The Manitoban Musical Atlas of Popular Music is a sporadically-published guide to the export-friendly pop music of the world outside England and North America.
Iceland’s musical society is more closely knit than its sweaters. Few countries have a musical style as recognizable and as consistent as Iceland’s. Perhaps this is because Iceland, as of 2008, had a population of only about 317,414. Such a small population leaves little room for stylisic diversity. Or perhaps it’s due to the widespread collaboration between artists and groups; many Icelandic musicians are involved in more than one project. In Music from the Moon, a documentary about music in Iceland and Greenland, Italian-Icelandic songstress Emiliana Torrini wonders aloud whether Iceland’s musical groups actually outnumber its musicians.
Even Björk, Iceland’s biggest star by far, first achieved mainstream success with the Sugarcubes. The Sugarcubes, possibly best known as Björk’s launchpad to stardom, are notable in their own right. Their 1988 debut Life’s Too Good, especially the single “Birthday,” became indie hits in the U.S. and U.K. — and deservedly so.
Sigur Rós and múm are representative of Icelandic music as a whole in that they demonstrate the tendency of Icelandic musicians to participate in multiple projects. Sigur Rós’s vocalist, “Jónsi” Birgisson, has a solo career and keyboardist Kjartan Sveinsson collaborates with other acts and even composes film scores. He is also married to María Huld Markan Sigfúsdóttir, a member of another prominent Icelandic group called Amiina. Ólöf Arnalds of múm also has a successful solo career; watch one of her live performances of “Innundir Skinni” on Youtube to have your face charmed off.
Sparse, sweeping and dramatic — Iceland’s terrain is reflected in its music. Its typical sound is epitomized by the post-rock/electronic groups múm (pronounced “moom ”) and Sigur Rós (best not pronounced). Other artists might employ fewer layers of production than Sigur Rós or may be less minimalist than múm, but much of Iceland’s popular music shares their sweeping, cold beauty. Put romantically, much of Icelandic music sounds like the northern lights. Check out Sigur Rós’s latest album, the utterly unpronounceable með suð í eyrum við spilum endalaust (2008) and múm’s latest, Sing Along to Songs You Don’t Know (2009, Morr Music).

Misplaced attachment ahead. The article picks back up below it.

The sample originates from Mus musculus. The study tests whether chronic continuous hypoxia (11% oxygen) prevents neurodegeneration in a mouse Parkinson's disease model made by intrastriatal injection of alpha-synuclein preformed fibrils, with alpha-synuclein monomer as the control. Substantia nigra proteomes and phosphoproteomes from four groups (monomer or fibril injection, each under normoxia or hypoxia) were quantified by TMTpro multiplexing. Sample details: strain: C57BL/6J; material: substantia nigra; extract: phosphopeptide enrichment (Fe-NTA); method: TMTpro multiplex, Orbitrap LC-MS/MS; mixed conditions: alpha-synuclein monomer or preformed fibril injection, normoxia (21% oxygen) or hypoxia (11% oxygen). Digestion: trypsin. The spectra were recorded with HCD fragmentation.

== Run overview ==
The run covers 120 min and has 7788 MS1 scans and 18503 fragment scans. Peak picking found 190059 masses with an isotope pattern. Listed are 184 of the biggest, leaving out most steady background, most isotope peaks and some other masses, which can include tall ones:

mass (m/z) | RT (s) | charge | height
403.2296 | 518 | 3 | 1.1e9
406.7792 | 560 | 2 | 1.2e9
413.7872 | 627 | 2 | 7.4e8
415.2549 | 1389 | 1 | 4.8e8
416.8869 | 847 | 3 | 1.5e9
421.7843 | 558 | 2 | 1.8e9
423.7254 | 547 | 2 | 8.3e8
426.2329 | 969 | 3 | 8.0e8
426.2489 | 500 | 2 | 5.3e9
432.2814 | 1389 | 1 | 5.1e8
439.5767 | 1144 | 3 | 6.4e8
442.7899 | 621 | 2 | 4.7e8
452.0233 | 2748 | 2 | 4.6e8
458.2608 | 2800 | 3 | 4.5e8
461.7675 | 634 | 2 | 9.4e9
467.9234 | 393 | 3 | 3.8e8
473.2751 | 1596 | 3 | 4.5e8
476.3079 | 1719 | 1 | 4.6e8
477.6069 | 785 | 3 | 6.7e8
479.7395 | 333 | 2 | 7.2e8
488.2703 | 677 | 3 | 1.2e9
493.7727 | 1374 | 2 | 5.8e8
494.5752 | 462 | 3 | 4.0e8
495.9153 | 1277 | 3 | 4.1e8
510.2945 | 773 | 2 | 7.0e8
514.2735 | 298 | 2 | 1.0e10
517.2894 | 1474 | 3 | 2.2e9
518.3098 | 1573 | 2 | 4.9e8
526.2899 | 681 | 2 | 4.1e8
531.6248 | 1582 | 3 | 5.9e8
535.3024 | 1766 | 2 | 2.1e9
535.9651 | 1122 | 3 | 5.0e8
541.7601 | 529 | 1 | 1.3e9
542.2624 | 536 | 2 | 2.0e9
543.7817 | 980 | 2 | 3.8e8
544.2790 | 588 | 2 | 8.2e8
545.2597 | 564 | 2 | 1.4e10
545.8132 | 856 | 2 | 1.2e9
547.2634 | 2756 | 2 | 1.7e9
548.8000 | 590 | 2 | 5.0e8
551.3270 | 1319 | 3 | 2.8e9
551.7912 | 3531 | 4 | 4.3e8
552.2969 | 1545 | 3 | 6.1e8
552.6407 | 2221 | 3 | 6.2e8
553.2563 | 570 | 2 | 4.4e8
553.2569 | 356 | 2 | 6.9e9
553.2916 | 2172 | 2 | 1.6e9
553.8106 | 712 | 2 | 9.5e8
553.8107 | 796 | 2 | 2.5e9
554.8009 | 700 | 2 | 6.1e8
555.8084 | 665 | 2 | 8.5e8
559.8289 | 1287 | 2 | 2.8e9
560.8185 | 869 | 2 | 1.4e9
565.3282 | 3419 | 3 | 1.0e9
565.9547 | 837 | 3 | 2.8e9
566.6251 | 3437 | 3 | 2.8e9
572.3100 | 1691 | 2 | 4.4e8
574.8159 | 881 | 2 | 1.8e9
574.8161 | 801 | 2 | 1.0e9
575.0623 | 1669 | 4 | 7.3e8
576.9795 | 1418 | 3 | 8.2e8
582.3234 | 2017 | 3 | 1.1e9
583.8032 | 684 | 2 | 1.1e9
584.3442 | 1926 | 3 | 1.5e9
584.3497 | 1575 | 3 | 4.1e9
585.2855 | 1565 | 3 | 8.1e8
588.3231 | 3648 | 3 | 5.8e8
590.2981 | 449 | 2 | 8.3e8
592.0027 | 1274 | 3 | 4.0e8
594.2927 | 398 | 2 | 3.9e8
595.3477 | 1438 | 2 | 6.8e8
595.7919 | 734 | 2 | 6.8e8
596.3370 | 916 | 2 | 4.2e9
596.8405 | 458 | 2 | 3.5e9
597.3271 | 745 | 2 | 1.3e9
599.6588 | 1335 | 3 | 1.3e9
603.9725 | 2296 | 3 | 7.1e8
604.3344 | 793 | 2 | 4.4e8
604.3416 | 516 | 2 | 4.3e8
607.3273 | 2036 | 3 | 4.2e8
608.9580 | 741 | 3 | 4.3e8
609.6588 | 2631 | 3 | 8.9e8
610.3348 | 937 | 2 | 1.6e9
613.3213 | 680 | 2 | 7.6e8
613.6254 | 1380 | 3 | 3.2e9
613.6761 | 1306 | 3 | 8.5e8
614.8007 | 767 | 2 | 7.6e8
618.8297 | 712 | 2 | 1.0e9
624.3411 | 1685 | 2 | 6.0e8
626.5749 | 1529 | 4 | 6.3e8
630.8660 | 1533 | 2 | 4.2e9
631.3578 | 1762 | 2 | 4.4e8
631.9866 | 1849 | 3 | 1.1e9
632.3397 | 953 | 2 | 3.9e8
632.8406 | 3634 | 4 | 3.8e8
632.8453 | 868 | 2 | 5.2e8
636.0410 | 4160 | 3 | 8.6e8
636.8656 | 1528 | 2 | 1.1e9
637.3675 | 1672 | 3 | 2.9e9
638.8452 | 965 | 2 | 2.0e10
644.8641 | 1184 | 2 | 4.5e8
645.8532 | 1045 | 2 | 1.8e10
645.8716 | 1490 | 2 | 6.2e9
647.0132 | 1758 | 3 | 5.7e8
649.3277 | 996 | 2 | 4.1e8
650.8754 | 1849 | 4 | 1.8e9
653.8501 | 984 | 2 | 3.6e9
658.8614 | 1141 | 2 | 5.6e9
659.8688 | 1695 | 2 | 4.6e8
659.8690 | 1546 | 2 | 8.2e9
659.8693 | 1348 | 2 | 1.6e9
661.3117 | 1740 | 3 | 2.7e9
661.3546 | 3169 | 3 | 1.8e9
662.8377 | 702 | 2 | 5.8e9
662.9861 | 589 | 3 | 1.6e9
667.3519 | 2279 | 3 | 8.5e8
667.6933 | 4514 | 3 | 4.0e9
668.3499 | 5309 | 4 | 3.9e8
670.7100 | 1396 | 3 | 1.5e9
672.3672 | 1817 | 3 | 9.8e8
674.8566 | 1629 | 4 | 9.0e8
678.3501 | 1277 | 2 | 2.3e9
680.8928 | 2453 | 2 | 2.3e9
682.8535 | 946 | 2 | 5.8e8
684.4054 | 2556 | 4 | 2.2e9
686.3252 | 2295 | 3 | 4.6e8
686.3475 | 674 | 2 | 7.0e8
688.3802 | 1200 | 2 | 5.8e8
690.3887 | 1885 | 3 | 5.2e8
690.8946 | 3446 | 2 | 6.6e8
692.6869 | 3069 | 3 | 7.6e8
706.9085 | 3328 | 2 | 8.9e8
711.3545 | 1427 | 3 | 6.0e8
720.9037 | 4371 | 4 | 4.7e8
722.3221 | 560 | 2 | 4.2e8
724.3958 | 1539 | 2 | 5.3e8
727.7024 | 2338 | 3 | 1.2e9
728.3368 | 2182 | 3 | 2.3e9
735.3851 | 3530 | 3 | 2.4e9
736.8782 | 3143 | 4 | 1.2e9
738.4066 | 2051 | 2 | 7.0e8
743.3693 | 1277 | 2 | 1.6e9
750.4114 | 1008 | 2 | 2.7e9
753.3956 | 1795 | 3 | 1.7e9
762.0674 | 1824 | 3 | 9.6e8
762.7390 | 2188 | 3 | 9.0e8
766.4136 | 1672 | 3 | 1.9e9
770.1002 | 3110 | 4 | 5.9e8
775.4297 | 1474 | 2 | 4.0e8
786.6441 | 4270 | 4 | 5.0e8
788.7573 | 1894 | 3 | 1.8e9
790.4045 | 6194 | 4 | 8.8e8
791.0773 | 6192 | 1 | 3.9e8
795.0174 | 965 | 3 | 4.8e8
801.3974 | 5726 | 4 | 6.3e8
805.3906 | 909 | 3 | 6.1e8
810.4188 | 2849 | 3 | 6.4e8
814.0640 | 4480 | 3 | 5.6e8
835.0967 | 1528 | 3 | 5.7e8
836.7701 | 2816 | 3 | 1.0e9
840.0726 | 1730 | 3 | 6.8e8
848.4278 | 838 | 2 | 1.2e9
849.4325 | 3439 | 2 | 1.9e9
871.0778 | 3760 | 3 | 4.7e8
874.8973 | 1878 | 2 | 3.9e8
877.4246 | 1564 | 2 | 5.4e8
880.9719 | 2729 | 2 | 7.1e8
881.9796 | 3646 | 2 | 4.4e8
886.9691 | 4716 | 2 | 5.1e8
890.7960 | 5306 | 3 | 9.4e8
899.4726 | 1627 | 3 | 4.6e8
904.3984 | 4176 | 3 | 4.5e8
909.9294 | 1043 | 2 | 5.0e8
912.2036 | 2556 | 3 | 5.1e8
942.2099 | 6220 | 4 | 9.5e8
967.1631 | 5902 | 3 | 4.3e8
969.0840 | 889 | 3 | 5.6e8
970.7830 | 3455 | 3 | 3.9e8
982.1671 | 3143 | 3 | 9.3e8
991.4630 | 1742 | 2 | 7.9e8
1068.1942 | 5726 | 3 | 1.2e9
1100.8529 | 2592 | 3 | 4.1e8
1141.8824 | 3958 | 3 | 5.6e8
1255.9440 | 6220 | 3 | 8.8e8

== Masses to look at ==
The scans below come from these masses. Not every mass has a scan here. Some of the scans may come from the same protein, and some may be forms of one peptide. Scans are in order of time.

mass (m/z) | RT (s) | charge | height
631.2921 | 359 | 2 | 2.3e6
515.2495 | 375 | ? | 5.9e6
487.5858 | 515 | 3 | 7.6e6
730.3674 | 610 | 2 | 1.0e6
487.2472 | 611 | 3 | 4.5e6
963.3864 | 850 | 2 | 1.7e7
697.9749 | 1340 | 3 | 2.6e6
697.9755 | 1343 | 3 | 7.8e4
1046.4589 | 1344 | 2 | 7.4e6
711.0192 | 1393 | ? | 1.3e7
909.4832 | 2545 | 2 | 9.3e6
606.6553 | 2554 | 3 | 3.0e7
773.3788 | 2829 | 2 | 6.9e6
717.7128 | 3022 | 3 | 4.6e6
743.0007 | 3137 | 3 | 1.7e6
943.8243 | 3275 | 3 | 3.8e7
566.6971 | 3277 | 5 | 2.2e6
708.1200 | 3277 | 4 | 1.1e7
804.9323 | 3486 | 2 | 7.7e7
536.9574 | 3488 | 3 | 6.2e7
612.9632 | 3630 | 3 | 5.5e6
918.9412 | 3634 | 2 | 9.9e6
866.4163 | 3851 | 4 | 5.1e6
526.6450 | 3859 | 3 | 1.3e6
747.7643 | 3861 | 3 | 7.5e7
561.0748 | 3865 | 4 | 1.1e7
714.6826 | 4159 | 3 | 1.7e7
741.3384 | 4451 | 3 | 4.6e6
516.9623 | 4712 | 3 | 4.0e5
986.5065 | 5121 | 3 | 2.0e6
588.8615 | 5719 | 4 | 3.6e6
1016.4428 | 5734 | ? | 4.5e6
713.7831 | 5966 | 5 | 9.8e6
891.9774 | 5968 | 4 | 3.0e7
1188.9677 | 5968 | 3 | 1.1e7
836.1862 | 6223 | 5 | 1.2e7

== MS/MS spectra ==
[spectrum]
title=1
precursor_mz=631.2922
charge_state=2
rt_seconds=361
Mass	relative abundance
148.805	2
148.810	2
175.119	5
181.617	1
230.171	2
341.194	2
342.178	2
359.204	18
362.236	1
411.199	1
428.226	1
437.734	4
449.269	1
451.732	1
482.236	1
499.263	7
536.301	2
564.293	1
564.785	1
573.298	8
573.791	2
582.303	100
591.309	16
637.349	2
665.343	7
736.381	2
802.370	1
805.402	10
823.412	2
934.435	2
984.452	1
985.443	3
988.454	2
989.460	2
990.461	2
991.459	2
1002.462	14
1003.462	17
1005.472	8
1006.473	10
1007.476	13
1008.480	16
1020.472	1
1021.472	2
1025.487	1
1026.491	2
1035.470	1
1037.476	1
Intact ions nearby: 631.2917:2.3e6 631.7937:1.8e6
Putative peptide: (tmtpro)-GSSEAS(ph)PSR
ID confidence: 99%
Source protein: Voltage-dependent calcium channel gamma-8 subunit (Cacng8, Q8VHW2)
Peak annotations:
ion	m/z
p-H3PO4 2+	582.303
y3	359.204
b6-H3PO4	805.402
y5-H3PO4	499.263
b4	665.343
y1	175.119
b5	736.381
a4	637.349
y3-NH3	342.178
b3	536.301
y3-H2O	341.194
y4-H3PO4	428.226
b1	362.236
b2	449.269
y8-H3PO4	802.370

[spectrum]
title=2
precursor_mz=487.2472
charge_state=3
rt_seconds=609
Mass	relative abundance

If Sigur Rós and múm are sweeping tundra and colourful skies, Björk is fjords and faerie rings. Her surreal voice and alternately beautiful and disturbing compositions evoke the arcane.
Björk remains Iceland’s best known export — except, perhaps, volcanic ash — if not for her music, then for her intolerance of photographers. Despite her undoubted talent, Björk is far from the most immediately listenable Icelander and some of her songs are positively grating, which makes her prominence among Iceland’s international pop musicians odd. In North America, much of her fame is due to her eccentricity.
The most pervasive force in Icelandic music — Iceland’s musical prime minister and another example of the degree to which its musicians cooperate — is Jóhann Jóhannson. Besides being part of the Apparat Organ Quartet and electronic “supergroup” Evil Madness, he is a solo artist and founding member of Kitchen Motors, an Icelandic organization which facilitates collaboration between musicians and artists. Jóhannson has released five solo albums, the latest of which is And In the Endless Pause There Came a Sound of Bees, the score to an animated film called Varmints.
Iceland’s musicians do not all subscribe to the school of cold ambient music production. Folky indie-pop group Seabear sounds much like an average Anglo-American/Canadian lo-fi group, all strums and whispers. This is not to say they don’t deserve a listen. Sentimental bibliophiles (hypothetically, not that we know any) will enjoy “Libraries” which includes the typically whimsical, yet evocative line “the next time I wake up, I want it to be / in a library to the sound of you (making coffee).” Seabear began as the solo project of Sindri Már Sigfússon and is now a septet. Their latest album is We Built A Fire.
Mugison, a former fisherman from remote Isafjordur, makes music that is often similarly international-sounding. Perhaps this is because he began recording while in London. He toured in 2009, but according to label 12 Tónar has not released an album since 2005’s soundtrack to a film called A Little Trip to Heaven.
Even Iceland’s most successful artists are sometimes hard to keep track of, as many of them do not release their music through large labels and tend to make their own confusing, artsy websites. The website of Icelandic record shop and record label 12 Tónar (12tonar.c.is) is a good place to start looking at Icelandic musicians and to learn a bit about them. If you have some spare time and an interest in experimental music, Jóhann Jóhannson’s website (www.johannjohannson.com) is a terrific, if imposing resource. Many Icelandic artists make downloads available on their websites, so it’s easy to get an idea of their sound.
Next time, the Manitoban’s Musical Atlas ventures outside the Nordic world.